Wow, I wonder who else sees the irony of an atheist (“Part of God’s plan?,” letter, Dec. 3) finding offensive a headline in Stars and Stripes (“ ‘Don’t tell me there isn’t a God,’ ” article, Nov. 29). That just reeks of someone being uncertain of his convictions, or lack thereof.

It seems to me that, as a nonbeliever or unbeliever, one’s concern for another’s belief in “fairy tales,” “mythology” or what have you, would rattle your ire no more than one’s ardent belief that chocolate is better than vanilla. The writer of this protest goes on to state, “Those of us who choose to not believe. ...” Again, I find his indignation humorous, as one chooses to not do something. Belief being an action, one chooses to do something; in not believing something, he chooses nothing. He’s only agreed with the nothing he believes in.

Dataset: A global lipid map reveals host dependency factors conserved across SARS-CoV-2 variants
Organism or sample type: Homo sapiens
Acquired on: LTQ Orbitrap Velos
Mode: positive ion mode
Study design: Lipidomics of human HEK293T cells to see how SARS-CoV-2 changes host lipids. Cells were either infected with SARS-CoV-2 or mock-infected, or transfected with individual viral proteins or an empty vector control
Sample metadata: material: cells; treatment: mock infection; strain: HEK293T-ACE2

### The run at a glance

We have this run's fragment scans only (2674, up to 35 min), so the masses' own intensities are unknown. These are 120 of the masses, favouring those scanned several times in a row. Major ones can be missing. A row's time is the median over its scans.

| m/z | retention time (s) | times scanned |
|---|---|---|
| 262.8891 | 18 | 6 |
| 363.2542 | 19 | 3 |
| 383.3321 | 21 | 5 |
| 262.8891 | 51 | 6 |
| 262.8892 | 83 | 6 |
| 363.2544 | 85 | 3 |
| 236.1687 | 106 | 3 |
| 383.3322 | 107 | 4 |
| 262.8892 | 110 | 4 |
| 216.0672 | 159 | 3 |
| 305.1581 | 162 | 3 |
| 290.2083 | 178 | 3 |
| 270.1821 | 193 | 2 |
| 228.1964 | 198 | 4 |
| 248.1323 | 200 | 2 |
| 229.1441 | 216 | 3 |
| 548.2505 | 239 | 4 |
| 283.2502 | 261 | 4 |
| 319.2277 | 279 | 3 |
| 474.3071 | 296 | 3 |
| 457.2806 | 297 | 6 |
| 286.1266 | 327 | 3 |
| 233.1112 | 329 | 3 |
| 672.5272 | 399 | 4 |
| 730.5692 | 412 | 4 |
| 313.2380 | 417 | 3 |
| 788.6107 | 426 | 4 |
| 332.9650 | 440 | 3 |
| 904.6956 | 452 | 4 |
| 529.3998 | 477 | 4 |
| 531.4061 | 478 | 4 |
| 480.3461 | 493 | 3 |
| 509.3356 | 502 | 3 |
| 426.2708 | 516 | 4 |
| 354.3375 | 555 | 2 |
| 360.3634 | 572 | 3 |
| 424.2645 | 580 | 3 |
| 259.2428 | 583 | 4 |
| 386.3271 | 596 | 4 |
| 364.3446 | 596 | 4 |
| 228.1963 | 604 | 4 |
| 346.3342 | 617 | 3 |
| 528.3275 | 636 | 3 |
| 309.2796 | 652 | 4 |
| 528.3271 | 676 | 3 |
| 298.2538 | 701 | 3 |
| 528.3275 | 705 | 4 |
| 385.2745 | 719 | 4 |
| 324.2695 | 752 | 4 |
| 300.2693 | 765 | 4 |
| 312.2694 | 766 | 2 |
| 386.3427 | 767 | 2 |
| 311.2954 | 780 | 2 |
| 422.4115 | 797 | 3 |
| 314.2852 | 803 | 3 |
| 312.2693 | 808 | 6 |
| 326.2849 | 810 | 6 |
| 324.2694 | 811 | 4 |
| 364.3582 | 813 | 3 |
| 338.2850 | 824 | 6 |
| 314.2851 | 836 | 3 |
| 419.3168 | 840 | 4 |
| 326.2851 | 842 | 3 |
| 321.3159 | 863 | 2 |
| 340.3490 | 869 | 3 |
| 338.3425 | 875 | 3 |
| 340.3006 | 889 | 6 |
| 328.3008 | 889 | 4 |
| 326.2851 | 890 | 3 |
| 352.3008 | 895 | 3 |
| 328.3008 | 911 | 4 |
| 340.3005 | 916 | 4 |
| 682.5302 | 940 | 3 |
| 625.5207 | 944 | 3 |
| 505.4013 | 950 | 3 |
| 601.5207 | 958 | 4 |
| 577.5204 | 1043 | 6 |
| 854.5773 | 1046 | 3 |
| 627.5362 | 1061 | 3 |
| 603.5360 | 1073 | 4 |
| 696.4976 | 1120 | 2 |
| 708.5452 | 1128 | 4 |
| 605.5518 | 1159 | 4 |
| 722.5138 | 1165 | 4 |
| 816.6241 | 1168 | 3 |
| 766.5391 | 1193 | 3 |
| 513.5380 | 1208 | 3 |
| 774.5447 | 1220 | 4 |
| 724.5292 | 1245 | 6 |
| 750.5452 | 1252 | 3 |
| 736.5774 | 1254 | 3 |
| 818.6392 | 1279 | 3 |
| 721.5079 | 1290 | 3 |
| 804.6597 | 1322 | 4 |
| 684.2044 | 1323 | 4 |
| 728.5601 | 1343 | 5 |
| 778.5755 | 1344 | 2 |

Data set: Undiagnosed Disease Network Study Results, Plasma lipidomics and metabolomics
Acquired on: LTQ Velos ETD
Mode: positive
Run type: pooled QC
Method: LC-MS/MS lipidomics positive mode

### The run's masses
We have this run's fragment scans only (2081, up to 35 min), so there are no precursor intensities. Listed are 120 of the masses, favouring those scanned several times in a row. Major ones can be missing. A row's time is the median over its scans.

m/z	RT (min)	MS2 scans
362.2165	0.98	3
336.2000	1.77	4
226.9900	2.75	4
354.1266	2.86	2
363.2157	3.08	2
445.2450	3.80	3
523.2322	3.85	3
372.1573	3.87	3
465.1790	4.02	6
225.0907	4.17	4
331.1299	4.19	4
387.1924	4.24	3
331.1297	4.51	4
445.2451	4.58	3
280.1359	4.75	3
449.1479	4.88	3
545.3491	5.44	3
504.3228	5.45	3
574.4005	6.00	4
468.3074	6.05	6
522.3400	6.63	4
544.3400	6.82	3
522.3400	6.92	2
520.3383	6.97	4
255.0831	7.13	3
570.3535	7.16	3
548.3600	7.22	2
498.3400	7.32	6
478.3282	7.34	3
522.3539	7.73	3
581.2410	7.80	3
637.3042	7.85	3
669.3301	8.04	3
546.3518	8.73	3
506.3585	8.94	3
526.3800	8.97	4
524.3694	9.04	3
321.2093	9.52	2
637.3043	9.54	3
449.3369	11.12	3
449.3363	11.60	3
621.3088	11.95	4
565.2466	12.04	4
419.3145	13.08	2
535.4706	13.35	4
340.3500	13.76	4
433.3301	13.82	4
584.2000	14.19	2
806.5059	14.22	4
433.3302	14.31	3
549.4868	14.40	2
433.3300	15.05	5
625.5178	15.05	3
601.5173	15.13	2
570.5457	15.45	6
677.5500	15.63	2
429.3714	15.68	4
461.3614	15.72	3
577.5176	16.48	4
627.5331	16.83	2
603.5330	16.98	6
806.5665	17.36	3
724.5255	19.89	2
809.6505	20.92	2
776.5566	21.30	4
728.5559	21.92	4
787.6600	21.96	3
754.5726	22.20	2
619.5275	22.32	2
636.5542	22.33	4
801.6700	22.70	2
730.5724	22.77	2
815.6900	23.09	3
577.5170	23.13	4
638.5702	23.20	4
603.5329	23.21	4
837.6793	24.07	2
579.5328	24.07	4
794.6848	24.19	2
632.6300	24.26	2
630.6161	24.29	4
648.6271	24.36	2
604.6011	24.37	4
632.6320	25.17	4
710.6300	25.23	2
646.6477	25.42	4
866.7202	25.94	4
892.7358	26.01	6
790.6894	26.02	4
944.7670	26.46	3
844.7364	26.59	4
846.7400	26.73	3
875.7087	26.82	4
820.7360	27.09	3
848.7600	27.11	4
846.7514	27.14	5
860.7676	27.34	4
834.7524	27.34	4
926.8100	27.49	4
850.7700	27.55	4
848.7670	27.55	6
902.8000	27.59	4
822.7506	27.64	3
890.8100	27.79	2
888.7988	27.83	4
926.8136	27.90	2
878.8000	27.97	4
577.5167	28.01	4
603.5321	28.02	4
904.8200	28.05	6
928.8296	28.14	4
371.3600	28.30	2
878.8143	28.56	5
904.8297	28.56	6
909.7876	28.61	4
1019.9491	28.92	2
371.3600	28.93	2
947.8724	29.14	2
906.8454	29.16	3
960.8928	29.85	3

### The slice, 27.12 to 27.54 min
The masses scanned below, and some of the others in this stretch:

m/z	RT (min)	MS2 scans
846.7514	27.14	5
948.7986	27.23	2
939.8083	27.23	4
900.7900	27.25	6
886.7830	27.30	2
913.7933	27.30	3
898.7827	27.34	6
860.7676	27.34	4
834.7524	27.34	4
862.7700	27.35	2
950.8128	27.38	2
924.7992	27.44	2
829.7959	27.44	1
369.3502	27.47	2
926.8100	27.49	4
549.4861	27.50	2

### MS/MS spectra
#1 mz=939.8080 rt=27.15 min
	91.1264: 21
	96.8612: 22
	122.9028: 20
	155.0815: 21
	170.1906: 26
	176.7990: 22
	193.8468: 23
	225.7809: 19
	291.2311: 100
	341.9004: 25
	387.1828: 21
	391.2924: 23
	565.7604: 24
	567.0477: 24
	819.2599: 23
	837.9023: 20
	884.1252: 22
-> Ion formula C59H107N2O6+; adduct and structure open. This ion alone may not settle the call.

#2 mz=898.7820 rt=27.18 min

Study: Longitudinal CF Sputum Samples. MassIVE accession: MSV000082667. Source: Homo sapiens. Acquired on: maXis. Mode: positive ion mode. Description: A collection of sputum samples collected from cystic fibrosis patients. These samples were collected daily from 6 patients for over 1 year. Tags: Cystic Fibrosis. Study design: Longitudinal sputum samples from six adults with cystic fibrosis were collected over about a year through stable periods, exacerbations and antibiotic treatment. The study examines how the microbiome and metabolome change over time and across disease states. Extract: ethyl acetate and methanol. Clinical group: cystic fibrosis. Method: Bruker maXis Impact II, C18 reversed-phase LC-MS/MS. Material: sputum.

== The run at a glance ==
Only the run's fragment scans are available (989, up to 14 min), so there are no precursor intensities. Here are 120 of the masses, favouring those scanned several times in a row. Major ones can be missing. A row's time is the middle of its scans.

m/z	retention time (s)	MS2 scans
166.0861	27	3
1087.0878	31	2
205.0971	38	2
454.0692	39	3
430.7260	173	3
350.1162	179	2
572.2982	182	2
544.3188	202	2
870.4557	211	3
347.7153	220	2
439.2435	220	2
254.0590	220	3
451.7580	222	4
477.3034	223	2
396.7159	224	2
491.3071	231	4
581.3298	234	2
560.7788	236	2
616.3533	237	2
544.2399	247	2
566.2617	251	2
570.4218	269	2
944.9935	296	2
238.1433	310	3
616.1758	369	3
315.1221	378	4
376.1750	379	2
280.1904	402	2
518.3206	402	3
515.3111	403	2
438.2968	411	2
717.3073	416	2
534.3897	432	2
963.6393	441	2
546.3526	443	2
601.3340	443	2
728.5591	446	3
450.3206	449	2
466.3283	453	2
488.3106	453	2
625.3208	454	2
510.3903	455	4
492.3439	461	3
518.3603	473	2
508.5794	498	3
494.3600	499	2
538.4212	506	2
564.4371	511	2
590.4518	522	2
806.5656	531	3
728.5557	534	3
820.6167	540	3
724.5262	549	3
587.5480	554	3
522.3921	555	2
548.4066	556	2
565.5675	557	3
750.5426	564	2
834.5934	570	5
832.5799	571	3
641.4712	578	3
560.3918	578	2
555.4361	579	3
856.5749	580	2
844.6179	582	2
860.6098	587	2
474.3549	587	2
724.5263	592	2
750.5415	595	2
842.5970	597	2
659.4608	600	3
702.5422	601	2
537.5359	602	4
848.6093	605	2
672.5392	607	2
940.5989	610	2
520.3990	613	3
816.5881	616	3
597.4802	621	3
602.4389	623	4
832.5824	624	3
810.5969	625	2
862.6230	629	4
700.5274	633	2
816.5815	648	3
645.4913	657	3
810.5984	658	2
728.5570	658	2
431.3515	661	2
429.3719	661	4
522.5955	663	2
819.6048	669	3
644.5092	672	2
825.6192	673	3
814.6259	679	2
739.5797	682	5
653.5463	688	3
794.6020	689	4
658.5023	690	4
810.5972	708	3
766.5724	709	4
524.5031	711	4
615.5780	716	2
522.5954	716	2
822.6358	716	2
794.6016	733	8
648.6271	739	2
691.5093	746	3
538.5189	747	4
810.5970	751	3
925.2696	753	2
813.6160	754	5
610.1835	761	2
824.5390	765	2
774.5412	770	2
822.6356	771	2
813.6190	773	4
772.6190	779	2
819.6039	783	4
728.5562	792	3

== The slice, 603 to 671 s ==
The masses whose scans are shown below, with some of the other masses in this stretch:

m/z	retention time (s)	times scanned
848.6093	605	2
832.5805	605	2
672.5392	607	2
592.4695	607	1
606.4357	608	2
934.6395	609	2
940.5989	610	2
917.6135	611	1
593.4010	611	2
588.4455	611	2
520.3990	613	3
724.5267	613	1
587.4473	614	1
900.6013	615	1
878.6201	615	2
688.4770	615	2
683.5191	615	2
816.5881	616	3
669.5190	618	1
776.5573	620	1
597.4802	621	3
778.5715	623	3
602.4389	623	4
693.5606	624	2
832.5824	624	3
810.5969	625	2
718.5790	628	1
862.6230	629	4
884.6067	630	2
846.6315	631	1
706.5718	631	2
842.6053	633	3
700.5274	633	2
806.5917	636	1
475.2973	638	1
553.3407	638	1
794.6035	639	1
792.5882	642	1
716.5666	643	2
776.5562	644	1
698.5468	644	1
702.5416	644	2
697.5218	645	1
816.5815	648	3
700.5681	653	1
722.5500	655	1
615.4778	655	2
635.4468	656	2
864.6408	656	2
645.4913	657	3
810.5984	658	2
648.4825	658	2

As a believer, I believe there is a lot of unrighteous indignation protested by a lot on both sides of the fence. It’s all so exasperating.

The bottom line is, I believe the paper was quoting the young man and simply recording his feelings about the incident. To read into it a manifesto on divine intervention and faith, I believe, demonstrates a frustration and uncertainty of the “choice” the letter writer made on the subject.

Sgt. 1st Class Dennis L. PettittForward Operating Base Delta, Iraq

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